Two more repatriation flights are likely to go ahead in the next few days, but some are questioning the $5500 price tag to get home.
Some New Zealanders in India and Philippines said they just can't afford the fare because it'd put them in too much debt.
A single fare is the equivalent of two or three months' rent for an average house. For a family of four, it'd cost $22,000.
In Western India, Palak Magwana and her daughter were visiting family when the country shut down and their return flight was cancelled.
She has no choice but to fork out to try get them home, and then cut the few luxuries she has on her single income.
"No more expenses, possibly no more going to the movies, dining, no more new clothes for a year until I save all $11,000. That's the only way I can save all the money," she said.
"I still have to pay my rent, my car, my daughter's day care because I work full time and I'm a single mother."
On the 900-strong 'Kiwis stuck in India' Facebook page, more than 100 people said they would turn down the flight because of the cost.
The country went into lockdown before New Zealand did. With only four hours notice between the announcement and when it took effect, there was no way out for foreigners. Others have said flights in the days leading up to the lockdown were cancelled anyway.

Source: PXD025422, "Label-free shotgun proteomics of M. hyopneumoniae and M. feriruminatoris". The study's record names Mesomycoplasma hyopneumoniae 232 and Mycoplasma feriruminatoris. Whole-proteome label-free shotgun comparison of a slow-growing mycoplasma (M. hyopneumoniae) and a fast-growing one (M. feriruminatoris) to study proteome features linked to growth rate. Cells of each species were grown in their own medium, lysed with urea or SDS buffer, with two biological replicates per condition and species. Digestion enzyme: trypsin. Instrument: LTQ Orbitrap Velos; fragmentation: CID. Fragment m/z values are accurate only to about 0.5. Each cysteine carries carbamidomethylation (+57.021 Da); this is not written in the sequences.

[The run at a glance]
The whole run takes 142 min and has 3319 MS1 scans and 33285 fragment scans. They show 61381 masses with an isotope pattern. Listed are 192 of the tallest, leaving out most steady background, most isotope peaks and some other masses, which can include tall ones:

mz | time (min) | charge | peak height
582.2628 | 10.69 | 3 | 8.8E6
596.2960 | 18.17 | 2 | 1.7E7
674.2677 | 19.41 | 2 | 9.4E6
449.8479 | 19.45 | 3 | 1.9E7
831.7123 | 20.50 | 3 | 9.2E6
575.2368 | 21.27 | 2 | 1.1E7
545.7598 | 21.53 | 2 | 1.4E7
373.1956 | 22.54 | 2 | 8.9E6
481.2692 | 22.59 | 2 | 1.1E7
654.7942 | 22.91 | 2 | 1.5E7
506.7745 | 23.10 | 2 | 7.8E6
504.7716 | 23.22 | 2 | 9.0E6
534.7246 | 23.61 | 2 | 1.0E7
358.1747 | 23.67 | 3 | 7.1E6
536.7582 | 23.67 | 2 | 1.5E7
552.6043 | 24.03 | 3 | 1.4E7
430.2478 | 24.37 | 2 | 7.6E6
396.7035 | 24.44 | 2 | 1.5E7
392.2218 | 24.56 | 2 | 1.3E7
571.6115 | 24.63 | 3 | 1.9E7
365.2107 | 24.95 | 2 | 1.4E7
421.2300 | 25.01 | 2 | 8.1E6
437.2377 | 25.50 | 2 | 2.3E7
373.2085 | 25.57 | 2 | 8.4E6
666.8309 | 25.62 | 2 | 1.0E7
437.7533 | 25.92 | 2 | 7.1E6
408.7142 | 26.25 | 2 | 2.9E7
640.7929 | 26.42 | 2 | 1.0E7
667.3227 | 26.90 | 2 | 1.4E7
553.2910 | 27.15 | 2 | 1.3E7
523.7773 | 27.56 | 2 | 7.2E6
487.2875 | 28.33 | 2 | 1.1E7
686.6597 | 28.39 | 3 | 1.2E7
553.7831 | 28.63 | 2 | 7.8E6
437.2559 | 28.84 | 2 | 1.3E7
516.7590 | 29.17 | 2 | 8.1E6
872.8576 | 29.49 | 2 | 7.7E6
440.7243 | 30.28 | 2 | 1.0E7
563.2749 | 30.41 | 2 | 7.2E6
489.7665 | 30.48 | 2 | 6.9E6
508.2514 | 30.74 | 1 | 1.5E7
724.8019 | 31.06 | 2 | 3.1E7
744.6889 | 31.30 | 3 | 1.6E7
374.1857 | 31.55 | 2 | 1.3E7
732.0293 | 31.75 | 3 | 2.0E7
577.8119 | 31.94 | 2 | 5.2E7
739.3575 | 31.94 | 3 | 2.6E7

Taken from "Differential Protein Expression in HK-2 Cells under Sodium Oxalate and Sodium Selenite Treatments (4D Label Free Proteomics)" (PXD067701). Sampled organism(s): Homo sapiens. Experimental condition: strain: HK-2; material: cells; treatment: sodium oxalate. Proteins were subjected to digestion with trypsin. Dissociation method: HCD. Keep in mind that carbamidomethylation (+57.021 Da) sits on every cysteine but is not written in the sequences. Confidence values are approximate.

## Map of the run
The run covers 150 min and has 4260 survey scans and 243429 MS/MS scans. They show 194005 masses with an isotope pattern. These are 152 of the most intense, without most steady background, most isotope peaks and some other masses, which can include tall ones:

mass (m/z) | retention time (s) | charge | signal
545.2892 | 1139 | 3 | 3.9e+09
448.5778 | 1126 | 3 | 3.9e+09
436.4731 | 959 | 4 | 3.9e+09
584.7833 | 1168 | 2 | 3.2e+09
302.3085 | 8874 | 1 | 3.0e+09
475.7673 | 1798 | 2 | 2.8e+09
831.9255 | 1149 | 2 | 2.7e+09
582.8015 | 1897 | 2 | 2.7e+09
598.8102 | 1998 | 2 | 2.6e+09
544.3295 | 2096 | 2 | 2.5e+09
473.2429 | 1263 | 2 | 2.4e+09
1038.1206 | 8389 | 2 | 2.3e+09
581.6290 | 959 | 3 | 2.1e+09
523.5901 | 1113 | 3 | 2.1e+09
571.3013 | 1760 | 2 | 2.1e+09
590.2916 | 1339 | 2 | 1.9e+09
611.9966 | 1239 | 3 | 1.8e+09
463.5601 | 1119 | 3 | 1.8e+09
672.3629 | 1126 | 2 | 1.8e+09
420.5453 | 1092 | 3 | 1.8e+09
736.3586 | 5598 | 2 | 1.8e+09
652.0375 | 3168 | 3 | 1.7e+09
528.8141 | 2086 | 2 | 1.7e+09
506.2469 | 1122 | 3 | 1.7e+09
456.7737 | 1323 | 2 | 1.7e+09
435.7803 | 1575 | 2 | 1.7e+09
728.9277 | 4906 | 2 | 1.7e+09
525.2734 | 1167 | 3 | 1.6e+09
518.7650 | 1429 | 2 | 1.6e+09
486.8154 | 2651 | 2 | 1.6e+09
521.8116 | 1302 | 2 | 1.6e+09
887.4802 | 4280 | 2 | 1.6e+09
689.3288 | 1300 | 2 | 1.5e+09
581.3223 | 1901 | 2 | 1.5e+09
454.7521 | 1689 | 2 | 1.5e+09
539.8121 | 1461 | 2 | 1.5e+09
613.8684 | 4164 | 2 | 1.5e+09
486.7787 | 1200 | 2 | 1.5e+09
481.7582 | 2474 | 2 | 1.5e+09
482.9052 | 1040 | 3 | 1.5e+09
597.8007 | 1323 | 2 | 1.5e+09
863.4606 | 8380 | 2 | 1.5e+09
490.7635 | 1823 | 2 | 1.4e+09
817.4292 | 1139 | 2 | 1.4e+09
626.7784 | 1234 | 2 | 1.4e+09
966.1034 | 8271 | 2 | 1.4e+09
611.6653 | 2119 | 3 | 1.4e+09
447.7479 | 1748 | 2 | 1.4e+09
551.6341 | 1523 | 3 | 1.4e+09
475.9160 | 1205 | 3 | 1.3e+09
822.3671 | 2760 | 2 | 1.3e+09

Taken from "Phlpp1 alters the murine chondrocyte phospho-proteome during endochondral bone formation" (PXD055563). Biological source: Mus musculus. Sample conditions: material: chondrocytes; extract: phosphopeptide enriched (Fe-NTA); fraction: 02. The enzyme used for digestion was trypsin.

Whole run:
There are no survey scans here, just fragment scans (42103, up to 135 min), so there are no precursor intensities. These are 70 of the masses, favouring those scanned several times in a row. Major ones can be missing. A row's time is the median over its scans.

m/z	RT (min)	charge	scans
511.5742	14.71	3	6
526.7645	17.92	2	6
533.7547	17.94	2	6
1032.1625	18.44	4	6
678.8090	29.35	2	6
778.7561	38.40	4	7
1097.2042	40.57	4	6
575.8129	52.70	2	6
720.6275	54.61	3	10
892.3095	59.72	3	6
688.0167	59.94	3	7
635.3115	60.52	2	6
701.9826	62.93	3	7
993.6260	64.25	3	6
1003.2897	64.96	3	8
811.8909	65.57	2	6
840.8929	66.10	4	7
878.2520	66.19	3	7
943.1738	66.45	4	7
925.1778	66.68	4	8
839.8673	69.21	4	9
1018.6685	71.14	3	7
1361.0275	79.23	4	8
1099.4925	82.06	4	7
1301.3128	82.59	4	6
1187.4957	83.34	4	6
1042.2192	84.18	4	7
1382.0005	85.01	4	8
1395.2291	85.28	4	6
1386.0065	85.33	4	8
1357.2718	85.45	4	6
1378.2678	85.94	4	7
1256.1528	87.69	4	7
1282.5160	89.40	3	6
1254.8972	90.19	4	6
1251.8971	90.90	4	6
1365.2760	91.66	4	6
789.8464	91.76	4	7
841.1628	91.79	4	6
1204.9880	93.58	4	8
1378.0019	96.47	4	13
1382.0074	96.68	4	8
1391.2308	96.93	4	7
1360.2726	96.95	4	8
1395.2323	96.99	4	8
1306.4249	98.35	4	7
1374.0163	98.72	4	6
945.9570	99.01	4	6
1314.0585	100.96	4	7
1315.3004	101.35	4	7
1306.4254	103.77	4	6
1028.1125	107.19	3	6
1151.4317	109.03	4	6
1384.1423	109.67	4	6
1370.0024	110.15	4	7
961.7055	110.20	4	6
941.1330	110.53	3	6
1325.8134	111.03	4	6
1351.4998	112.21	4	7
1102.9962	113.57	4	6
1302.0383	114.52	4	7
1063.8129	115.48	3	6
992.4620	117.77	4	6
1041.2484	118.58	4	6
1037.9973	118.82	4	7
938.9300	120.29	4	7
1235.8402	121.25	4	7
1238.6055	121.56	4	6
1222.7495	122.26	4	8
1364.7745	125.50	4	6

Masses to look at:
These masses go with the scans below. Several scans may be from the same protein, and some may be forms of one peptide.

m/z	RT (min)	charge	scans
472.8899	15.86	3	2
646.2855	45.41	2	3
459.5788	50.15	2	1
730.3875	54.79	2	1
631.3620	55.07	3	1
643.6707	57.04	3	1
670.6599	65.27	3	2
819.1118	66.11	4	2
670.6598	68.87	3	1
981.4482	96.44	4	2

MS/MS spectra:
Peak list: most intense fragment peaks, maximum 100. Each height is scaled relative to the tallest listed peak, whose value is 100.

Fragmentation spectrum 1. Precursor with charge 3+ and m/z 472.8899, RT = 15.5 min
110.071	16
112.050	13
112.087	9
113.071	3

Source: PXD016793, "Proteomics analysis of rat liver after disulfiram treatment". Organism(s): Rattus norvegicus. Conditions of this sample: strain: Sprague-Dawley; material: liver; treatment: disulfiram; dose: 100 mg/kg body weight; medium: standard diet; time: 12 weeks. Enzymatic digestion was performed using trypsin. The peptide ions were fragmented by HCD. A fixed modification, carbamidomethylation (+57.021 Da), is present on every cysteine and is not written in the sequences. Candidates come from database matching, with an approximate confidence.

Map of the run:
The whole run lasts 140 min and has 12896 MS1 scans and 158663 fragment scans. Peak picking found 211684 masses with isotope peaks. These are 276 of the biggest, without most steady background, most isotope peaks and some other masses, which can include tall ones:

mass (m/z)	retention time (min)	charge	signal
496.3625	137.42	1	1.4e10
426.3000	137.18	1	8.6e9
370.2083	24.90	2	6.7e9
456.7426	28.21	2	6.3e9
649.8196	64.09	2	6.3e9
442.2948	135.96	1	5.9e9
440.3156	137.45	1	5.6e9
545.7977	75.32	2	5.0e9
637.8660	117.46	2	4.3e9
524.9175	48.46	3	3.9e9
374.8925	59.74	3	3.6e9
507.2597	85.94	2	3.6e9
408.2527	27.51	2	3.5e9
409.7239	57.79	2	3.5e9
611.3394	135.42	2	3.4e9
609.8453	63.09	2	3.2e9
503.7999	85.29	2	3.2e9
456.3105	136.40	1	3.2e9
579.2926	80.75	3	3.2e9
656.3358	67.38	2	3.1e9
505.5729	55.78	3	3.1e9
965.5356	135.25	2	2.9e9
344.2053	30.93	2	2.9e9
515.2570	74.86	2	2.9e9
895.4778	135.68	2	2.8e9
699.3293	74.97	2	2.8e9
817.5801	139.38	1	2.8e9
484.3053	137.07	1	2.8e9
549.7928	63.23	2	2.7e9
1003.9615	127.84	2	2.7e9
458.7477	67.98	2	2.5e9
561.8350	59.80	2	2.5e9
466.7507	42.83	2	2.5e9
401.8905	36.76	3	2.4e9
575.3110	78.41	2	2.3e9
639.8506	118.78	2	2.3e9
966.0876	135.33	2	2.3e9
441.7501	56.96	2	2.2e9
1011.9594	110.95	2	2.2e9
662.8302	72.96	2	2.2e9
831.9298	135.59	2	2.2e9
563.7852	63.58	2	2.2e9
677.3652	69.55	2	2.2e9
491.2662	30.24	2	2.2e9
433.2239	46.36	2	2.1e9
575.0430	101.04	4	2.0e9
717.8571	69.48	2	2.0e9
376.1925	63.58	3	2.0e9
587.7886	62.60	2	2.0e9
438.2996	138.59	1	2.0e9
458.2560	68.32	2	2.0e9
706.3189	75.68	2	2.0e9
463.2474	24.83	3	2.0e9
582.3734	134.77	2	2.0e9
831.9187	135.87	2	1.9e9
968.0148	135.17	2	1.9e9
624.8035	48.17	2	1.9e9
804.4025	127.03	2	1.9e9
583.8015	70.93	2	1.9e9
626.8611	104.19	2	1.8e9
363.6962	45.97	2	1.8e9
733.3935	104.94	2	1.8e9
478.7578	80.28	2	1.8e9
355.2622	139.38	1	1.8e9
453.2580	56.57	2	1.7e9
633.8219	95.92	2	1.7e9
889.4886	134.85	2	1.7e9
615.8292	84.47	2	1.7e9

A rescue flight was also announced from the Philippines this morning, where Natalie Maria's mother is.
Although her mother has had some periods where even getting food hasn't been easy, she's thinking about staying there, because the fare is so high.
"If they're going to that effort then they need to make it accessible financially for people, especially given that so many people in that situation will already have had extra other unexpected costs or losses," Maria said.
On Thursday Prime Minister Jacinda Ardern defended the price, saying the flights were an expensive exercise.
"They go no way near covering the cost of bringing New Zealanders home... We are substantially subsidising bringing those Kiwis home," Ardern said.
"What MFAT [the Ministry of Foreign Affairs and Trade] have tried to do is create a framework broadly in line with some of the commercial rates you would pay to come home on a commercial flight if it were available.
"They have tried to be fair. It's based on the number of hours that you're on a flight, and there's different levels based on how long or short the flight is.
"I do acknowledge that we are asking for a payment, and that's because the expectation is if you're overseas you'd have to get home somehow, and it just so happens you'll be doing so via a flight that New Zealanders are supporting substantially."
Last week a group of Australian citizens organised their own repatriation flight from Delhi to Melbourne. It cost passengers A$2300 each, less than half of what the New Zealand Government-chartered flight will cost.